Law students who attend Campbell, Elon, NCCU, and UNC participate in student run organizations that assist the Center in its review and investigation of innocence claims. By collaborating with the law schools, the Center ensures the efficient review of claims while providing an opportunity for future attorneys to work on real cases, learn from the past work of other attorneys, develop professional skills, and appreciate the value of pro bono legal assistance.
In order to increase efficiency and avoid duplication of efforts, the Center previously screened all intake for the Duke University Law School Wrongful Convictions Clinic. Cases initially screened by the Center and referred to Duke’s Center for Criminal Justice and Professional Responsibility for further investigation have resulted in six exonerations:
- 2010 – Shawn Massey, Exonerated After 11 Years in Prison
- 2010 – Jonathan Scott Pierpoint, Exonerated After 18 Years in Prison
- 2012 – LaMonte Armstrong, Exonerated After 18 Years in Prison
- 2012 – Noe Moreno, Exonerated After 5 Years in Prison
- 2014 – Michael Parker, Exonerated After 20 Years in Prison
- 2016 – Howard Dudley, Exonerated After 24 Years in Prison
The state-funded North Carolina Innocence Inquiry Commission was established to supplement the work of other North Carolina innocence organizations in cases where procedural bars prevent resolution through the standard postconviction processes or when the statutory powers of the Commission, particularly its search powers, may be helpful to the resolution of the innocence claim. The Center’s Executive Director, in cooperation with other members of Chief Justice I. Beverly Lake Jr.’s study group, had a lead role in drafting and spearheading the passage of the legislation which established the Commission in 2006.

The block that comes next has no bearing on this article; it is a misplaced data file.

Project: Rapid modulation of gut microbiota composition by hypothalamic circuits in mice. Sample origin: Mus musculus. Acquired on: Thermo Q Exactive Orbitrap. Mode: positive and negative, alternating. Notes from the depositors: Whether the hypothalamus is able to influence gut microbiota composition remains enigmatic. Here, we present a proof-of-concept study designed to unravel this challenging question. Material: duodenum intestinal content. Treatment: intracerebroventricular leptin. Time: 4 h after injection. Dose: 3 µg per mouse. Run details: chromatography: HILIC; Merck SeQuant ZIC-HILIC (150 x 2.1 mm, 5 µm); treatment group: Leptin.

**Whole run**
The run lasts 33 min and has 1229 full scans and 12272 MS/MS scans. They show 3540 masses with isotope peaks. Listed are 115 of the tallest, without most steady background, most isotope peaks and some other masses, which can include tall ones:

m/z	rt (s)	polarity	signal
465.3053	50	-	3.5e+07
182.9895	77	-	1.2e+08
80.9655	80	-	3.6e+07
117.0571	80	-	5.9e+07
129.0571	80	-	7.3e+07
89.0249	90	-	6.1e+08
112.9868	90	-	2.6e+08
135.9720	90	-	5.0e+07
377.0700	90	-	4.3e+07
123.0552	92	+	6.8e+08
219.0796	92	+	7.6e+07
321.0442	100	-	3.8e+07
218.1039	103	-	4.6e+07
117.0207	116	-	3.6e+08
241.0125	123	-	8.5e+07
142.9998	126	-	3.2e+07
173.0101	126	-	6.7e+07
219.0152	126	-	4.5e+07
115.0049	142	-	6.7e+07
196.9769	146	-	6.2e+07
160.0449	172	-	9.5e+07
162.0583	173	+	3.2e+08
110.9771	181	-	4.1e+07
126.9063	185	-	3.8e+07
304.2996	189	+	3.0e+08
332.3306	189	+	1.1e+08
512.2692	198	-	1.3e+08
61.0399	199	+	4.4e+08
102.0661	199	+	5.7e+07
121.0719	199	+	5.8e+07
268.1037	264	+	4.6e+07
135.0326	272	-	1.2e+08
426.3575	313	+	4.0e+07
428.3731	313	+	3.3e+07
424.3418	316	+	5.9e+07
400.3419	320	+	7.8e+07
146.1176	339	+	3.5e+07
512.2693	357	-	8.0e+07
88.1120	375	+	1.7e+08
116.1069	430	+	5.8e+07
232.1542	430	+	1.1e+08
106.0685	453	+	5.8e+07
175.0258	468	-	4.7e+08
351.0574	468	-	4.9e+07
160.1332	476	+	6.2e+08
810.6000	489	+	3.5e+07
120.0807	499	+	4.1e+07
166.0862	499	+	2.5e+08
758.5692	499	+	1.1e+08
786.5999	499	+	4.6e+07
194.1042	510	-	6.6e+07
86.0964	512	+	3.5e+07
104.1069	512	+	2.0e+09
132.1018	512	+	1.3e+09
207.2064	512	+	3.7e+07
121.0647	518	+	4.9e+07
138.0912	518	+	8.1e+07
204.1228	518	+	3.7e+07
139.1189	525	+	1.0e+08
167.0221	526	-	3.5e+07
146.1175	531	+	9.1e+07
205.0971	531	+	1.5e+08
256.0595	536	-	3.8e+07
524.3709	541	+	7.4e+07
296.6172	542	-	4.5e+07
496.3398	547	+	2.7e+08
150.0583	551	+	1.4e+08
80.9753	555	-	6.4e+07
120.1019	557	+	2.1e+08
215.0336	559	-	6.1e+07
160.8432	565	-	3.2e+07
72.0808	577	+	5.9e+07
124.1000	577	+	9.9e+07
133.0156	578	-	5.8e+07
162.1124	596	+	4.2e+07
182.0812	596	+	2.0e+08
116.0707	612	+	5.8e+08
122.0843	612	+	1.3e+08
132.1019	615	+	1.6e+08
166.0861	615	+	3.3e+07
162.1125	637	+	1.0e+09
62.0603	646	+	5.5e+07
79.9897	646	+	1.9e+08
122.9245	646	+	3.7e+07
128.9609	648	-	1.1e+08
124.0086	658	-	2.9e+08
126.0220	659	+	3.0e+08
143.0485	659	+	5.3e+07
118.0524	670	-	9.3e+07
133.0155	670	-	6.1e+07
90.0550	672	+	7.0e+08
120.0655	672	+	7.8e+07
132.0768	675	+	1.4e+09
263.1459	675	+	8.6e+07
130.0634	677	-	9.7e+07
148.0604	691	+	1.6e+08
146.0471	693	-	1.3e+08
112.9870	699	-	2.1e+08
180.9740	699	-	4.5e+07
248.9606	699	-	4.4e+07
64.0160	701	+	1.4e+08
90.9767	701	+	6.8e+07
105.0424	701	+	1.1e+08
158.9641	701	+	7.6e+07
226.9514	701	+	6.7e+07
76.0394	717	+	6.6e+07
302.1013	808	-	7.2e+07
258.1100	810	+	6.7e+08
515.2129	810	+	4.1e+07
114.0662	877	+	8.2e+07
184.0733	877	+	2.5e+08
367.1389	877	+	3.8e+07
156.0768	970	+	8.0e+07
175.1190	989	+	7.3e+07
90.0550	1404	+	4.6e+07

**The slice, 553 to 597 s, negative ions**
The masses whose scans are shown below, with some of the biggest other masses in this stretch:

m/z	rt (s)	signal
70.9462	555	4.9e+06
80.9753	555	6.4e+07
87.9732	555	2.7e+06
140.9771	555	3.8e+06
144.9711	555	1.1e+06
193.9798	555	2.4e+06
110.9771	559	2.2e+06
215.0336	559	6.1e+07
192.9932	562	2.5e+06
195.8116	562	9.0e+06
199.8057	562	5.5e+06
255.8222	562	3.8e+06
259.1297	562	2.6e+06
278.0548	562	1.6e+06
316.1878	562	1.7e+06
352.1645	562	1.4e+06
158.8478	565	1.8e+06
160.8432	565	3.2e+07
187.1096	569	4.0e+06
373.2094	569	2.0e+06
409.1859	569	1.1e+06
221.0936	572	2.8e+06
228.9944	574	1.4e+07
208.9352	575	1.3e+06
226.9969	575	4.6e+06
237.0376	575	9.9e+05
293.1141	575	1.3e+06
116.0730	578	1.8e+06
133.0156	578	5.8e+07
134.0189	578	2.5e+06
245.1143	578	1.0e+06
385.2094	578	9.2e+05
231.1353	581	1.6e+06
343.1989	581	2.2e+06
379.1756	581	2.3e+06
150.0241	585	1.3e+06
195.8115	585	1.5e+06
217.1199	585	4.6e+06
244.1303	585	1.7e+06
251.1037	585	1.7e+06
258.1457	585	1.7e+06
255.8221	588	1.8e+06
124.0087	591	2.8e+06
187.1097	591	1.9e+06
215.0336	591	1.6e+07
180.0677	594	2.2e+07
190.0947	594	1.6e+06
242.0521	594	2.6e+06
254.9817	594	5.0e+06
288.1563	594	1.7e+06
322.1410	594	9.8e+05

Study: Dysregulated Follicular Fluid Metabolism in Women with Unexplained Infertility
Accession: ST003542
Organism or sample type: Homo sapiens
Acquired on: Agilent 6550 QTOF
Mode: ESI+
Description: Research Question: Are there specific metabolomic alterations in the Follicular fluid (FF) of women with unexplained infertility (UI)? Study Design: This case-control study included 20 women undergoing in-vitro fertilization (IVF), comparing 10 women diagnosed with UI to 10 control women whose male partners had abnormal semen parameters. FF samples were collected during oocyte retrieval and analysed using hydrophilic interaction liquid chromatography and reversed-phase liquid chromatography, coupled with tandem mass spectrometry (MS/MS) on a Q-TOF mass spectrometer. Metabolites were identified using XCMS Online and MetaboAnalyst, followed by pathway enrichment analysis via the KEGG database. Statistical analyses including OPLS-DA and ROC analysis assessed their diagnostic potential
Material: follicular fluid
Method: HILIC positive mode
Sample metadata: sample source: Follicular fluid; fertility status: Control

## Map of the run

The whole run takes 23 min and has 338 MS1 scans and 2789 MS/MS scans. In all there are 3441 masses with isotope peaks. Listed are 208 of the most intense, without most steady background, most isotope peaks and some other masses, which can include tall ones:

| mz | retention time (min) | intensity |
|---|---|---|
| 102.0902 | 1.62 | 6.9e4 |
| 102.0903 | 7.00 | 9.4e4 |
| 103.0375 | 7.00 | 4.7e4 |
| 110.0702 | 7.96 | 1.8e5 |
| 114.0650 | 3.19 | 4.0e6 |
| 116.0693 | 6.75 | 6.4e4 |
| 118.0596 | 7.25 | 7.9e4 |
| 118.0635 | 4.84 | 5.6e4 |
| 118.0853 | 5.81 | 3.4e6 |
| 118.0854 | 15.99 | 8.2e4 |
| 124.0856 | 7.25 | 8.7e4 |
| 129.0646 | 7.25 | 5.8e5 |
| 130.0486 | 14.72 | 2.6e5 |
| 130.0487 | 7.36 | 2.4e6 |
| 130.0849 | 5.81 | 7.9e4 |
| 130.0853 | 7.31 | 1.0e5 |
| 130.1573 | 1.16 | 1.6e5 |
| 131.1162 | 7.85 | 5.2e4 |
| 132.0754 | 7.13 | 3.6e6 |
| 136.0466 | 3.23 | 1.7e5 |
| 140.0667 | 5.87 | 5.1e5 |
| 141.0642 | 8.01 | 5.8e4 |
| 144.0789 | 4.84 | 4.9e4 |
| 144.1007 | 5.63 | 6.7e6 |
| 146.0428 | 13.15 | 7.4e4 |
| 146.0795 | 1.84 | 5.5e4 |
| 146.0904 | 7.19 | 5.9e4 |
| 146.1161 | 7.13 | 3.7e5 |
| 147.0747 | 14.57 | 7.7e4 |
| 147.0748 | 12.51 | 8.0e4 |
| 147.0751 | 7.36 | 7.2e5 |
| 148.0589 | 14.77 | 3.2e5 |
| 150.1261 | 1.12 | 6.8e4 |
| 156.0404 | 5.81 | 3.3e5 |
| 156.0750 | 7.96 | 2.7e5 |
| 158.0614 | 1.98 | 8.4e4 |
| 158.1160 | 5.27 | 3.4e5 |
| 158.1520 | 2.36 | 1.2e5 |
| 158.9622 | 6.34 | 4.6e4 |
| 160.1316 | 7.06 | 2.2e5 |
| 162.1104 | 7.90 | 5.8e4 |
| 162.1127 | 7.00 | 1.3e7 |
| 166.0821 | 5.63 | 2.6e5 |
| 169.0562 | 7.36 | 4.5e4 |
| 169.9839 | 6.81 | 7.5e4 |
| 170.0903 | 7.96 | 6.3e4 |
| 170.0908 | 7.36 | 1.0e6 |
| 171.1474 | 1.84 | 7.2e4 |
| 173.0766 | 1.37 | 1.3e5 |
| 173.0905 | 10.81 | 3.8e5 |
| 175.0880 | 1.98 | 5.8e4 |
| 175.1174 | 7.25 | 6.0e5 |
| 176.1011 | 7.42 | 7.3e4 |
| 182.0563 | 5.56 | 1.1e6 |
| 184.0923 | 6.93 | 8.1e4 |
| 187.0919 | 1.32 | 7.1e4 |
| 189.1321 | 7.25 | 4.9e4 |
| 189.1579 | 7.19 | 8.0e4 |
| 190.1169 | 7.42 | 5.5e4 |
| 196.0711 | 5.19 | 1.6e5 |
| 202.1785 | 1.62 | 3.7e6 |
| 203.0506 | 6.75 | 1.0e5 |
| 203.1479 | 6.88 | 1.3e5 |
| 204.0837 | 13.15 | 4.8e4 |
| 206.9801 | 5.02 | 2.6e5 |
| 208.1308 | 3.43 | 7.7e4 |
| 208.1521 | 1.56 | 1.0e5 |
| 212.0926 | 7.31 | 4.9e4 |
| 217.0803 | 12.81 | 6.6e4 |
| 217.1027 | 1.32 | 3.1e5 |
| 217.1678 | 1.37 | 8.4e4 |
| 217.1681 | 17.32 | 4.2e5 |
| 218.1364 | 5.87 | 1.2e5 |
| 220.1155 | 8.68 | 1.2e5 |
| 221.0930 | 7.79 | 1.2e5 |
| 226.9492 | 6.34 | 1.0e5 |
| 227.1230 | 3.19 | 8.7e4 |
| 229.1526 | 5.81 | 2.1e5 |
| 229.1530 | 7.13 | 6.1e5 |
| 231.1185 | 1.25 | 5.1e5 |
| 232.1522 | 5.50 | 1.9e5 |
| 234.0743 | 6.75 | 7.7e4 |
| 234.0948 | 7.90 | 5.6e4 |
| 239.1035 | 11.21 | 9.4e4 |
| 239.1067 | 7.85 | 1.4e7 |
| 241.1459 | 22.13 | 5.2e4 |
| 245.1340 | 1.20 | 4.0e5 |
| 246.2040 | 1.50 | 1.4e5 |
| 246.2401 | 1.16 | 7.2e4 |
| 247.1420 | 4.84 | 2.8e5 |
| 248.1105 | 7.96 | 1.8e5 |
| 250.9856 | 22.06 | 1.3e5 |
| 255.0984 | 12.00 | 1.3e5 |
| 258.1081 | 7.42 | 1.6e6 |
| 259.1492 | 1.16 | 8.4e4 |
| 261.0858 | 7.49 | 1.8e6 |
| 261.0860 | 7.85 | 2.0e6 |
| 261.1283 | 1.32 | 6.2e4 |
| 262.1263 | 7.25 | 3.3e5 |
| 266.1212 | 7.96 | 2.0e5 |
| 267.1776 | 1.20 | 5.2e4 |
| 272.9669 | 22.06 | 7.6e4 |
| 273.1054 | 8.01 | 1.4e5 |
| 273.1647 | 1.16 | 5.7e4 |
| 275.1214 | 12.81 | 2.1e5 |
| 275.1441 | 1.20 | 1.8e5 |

North Carolina Prisoner Legal Services also investigates innocence claims, but the focus of its work is on issues in criminal cases that are not necessarily innocence-related, such as sentencing issues. When the Center reviews a case where innocence cannot be proven, but there is an indication that the defendant may not have received a fair trial or sentence, the Center will refer the case to NCPLS.